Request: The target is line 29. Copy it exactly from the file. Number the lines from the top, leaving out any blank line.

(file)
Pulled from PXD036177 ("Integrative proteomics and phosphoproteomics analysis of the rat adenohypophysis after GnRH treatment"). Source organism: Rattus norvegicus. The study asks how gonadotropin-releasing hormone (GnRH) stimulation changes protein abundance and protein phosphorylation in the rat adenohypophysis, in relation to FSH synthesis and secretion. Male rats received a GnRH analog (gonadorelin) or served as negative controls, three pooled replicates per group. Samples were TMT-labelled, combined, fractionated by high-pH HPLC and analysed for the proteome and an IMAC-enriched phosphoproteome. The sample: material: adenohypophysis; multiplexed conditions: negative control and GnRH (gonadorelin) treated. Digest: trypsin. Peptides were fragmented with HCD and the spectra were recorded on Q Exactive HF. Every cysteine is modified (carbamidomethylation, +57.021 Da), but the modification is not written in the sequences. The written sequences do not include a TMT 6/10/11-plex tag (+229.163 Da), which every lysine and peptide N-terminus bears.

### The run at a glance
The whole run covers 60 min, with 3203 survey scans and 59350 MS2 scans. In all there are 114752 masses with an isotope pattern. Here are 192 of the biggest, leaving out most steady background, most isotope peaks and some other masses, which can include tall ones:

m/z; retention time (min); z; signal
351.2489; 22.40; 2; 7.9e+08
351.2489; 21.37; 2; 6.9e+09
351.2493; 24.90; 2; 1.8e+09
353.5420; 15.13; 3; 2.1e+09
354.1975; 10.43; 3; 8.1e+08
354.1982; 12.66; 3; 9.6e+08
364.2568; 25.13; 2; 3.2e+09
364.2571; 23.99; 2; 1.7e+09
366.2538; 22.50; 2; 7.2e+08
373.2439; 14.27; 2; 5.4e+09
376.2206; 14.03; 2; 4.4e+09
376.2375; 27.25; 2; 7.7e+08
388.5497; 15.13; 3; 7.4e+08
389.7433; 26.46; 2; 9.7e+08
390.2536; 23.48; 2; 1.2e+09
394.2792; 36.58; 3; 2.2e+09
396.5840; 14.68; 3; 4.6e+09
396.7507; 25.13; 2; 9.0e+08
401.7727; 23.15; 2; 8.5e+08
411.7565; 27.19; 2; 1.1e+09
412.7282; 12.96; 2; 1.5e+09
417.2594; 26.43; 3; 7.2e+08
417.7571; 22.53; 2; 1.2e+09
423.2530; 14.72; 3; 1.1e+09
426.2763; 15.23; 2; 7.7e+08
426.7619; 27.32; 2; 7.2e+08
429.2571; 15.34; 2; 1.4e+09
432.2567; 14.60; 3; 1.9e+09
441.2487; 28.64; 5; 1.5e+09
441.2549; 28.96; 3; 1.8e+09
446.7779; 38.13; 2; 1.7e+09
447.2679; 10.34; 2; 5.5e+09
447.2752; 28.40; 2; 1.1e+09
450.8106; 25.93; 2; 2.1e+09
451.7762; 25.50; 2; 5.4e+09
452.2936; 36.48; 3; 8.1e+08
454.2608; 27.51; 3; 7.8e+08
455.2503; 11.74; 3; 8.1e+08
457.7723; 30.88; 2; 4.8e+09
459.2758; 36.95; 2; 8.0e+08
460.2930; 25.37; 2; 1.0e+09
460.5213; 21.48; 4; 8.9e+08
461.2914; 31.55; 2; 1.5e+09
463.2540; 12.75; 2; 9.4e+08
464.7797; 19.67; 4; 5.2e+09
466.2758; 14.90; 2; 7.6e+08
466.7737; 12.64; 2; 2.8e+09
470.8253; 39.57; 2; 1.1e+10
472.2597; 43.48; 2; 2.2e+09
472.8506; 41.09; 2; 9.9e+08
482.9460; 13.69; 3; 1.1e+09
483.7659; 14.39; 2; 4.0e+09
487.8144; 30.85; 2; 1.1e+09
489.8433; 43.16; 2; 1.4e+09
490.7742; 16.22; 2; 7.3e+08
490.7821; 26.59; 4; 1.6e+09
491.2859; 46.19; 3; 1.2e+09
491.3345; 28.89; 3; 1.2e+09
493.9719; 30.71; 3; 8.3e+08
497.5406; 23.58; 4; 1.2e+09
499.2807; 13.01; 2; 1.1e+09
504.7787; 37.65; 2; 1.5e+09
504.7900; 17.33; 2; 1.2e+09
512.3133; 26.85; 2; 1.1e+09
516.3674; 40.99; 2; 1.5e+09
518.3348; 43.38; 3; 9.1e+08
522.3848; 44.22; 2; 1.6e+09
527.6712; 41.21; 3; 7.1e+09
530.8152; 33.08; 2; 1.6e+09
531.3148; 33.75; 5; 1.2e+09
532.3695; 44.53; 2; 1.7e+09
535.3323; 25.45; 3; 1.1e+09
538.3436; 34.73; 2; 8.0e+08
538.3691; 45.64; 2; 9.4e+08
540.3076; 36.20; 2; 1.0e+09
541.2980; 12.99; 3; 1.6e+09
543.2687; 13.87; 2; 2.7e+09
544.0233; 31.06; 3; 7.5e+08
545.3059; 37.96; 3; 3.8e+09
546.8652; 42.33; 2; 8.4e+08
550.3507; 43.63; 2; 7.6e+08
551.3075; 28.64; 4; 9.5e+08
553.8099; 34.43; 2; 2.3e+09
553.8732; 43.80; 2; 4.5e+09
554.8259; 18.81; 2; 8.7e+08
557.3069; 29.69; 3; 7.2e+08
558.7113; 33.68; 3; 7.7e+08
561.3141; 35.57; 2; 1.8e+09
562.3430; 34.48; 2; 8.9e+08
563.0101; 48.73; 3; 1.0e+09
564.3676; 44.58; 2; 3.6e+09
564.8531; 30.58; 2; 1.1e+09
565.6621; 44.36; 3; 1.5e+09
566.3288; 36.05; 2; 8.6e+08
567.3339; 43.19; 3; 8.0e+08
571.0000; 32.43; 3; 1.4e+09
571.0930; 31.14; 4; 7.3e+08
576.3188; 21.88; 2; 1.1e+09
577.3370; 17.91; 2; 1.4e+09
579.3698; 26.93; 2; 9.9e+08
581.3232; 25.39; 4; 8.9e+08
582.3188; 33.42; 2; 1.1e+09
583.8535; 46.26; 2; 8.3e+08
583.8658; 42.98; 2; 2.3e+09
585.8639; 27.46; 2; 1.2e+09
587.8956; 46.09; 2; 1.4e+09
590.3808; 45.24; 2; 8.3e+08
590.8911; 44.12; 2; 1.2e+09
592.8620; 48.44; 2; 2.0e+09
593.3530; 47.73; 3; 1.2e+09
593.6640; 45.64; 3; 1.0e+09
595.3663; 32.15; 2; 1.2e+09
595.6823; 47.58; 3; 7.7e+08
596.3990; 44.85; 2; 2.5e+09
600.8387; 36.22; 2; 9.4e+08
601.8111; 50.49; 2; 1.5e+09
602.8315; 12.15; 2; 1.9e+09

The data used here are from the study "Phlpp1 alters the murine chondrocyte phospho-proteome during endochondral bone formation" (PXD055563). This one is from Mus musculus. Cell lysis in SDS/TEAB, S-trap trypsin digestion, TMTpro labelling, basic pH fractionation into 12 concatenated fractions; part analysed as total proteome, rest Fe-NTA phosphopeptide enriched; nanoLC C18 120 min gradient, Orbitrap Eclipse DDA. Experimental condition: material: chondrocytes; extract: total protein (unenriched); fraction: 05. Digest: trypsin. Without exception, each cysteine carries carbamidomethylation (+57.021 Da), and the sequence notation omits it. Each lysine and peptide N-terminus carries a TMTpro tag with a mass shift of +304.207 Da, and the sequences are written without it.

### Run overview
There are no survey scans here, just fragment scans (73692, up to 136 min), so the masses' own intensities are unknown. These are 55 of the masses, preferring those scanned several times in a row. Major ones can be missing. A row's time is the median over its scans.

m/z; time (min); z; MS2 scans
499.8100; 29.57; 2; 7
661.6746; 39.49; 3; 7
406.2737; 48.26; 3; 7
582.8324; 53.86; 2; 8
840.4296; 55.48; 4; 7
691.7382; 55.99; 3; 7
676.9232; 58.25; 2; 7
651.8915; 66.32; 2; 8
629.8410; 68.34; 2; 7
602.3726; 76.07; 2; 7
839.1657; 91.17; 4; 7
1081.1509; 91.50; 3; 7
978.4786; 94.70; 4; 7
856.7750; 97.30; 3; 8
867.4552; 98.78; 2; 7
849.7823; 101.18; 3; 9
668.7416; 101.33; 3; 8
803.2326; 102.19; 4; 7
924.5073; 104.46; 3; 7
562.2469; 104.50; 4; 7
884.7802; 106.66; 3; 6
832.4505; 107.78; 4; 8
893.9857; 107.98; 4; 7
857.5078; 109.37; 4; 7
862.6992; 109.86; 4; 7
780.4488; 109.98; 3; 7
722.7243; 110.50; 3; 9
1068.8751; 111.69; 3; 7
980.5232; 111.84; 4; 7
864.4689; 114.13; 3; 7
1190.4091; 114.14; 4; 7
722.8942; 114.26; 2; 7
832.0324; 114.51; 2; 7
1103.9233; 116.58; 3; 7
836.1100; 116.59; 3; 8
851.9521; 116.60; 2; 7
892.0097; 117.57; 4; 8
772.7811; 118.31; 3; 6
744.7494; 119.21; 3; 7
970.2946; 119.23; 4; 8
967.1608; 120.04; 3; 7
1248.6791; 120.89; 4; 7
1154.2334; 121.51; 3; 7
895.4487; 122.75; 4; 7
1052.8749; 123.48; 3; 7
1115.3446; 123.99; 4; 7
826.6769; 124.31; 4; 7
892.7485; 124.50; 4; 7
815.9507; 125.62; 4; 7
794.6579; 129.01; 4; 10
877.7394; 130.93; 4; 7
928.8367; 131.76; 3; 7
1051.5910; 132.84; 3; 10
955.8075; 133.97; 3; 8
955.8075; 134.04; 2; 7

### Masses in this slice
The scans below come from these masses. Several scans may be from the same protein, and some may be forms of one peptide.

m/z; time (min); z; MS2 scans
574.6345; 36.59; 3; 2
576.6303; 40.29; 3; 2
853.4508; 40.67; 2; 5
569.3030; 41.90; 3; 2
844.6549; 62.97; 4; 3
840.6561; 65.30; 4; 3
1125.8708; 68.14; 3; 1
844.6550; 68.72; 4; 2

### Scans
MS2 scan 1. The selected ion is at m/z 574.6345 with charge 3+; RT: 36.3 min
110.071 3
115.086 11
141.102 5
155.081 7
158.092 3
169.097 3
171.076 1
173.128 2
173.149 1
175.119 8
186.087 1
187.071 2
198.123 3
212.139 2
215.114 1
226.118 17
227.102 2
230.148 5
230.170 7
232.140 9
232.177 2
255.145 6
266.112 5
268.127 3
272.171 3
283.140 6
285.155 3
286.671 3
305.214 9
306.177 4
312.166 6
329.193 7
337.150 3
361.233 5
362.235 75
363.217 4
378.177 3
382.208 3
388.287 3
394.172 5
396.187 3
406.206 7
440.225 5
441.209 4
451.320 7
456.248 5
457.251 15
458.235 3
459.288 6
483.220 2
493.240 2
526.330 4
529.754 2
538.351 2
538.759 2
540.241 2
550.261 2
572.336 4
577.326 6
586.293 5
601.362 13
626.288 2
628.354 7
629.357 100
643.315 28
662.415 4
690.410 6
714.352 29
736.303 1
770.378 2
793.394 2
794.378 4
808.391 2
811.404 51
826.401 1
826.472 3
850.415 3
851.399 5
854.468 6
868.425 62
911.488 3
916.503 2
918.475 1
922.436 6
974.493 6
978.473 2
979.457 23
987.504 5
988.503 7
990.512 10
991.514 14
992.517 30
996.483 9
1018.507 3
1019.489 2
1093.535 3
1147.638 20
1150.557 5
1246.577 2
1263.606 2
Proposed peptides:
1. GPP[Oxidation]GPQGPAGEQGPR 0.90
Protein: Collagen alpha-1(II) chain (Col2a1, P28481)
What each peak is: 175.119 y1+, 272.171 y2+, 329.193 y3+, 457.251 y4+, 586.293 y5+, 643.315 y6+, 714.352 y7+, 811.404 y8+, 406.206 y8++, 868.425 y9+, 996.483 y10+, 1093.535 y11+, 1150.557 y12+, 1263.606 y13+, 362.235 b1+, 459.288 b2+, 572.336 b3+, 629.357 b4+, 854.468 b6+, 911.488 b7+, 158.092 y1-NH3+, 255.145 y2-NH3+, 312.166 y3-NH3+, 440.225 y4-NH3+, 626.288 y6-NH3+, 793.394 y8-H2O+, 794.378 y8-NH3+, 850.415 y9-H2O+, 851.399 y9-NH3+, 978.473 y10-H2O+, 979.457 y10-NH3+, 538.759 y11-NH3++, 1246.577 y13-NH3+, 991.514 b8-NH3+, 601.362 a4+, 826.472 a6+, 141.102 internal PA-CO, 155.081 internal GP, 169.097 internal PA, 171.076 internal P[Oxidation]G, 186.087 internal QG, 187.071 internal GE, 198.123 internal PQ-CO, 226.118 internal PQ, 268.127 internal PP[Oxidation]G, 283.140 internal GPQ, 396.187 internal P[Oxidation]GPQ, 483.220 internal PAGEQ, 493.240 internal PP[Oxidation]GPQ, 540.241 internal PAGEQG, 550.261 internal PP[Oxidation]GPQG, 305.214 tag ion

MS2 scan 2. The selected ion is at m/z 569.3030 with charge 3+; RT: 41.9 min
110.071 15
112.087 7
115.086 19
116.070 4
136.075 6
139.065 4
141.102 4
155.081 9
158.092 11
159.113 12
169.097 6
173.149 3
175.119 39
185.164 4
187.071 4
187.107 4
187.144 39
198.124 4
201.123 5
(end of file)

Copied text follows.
426.2763; 15.23; 2; 7.7e+08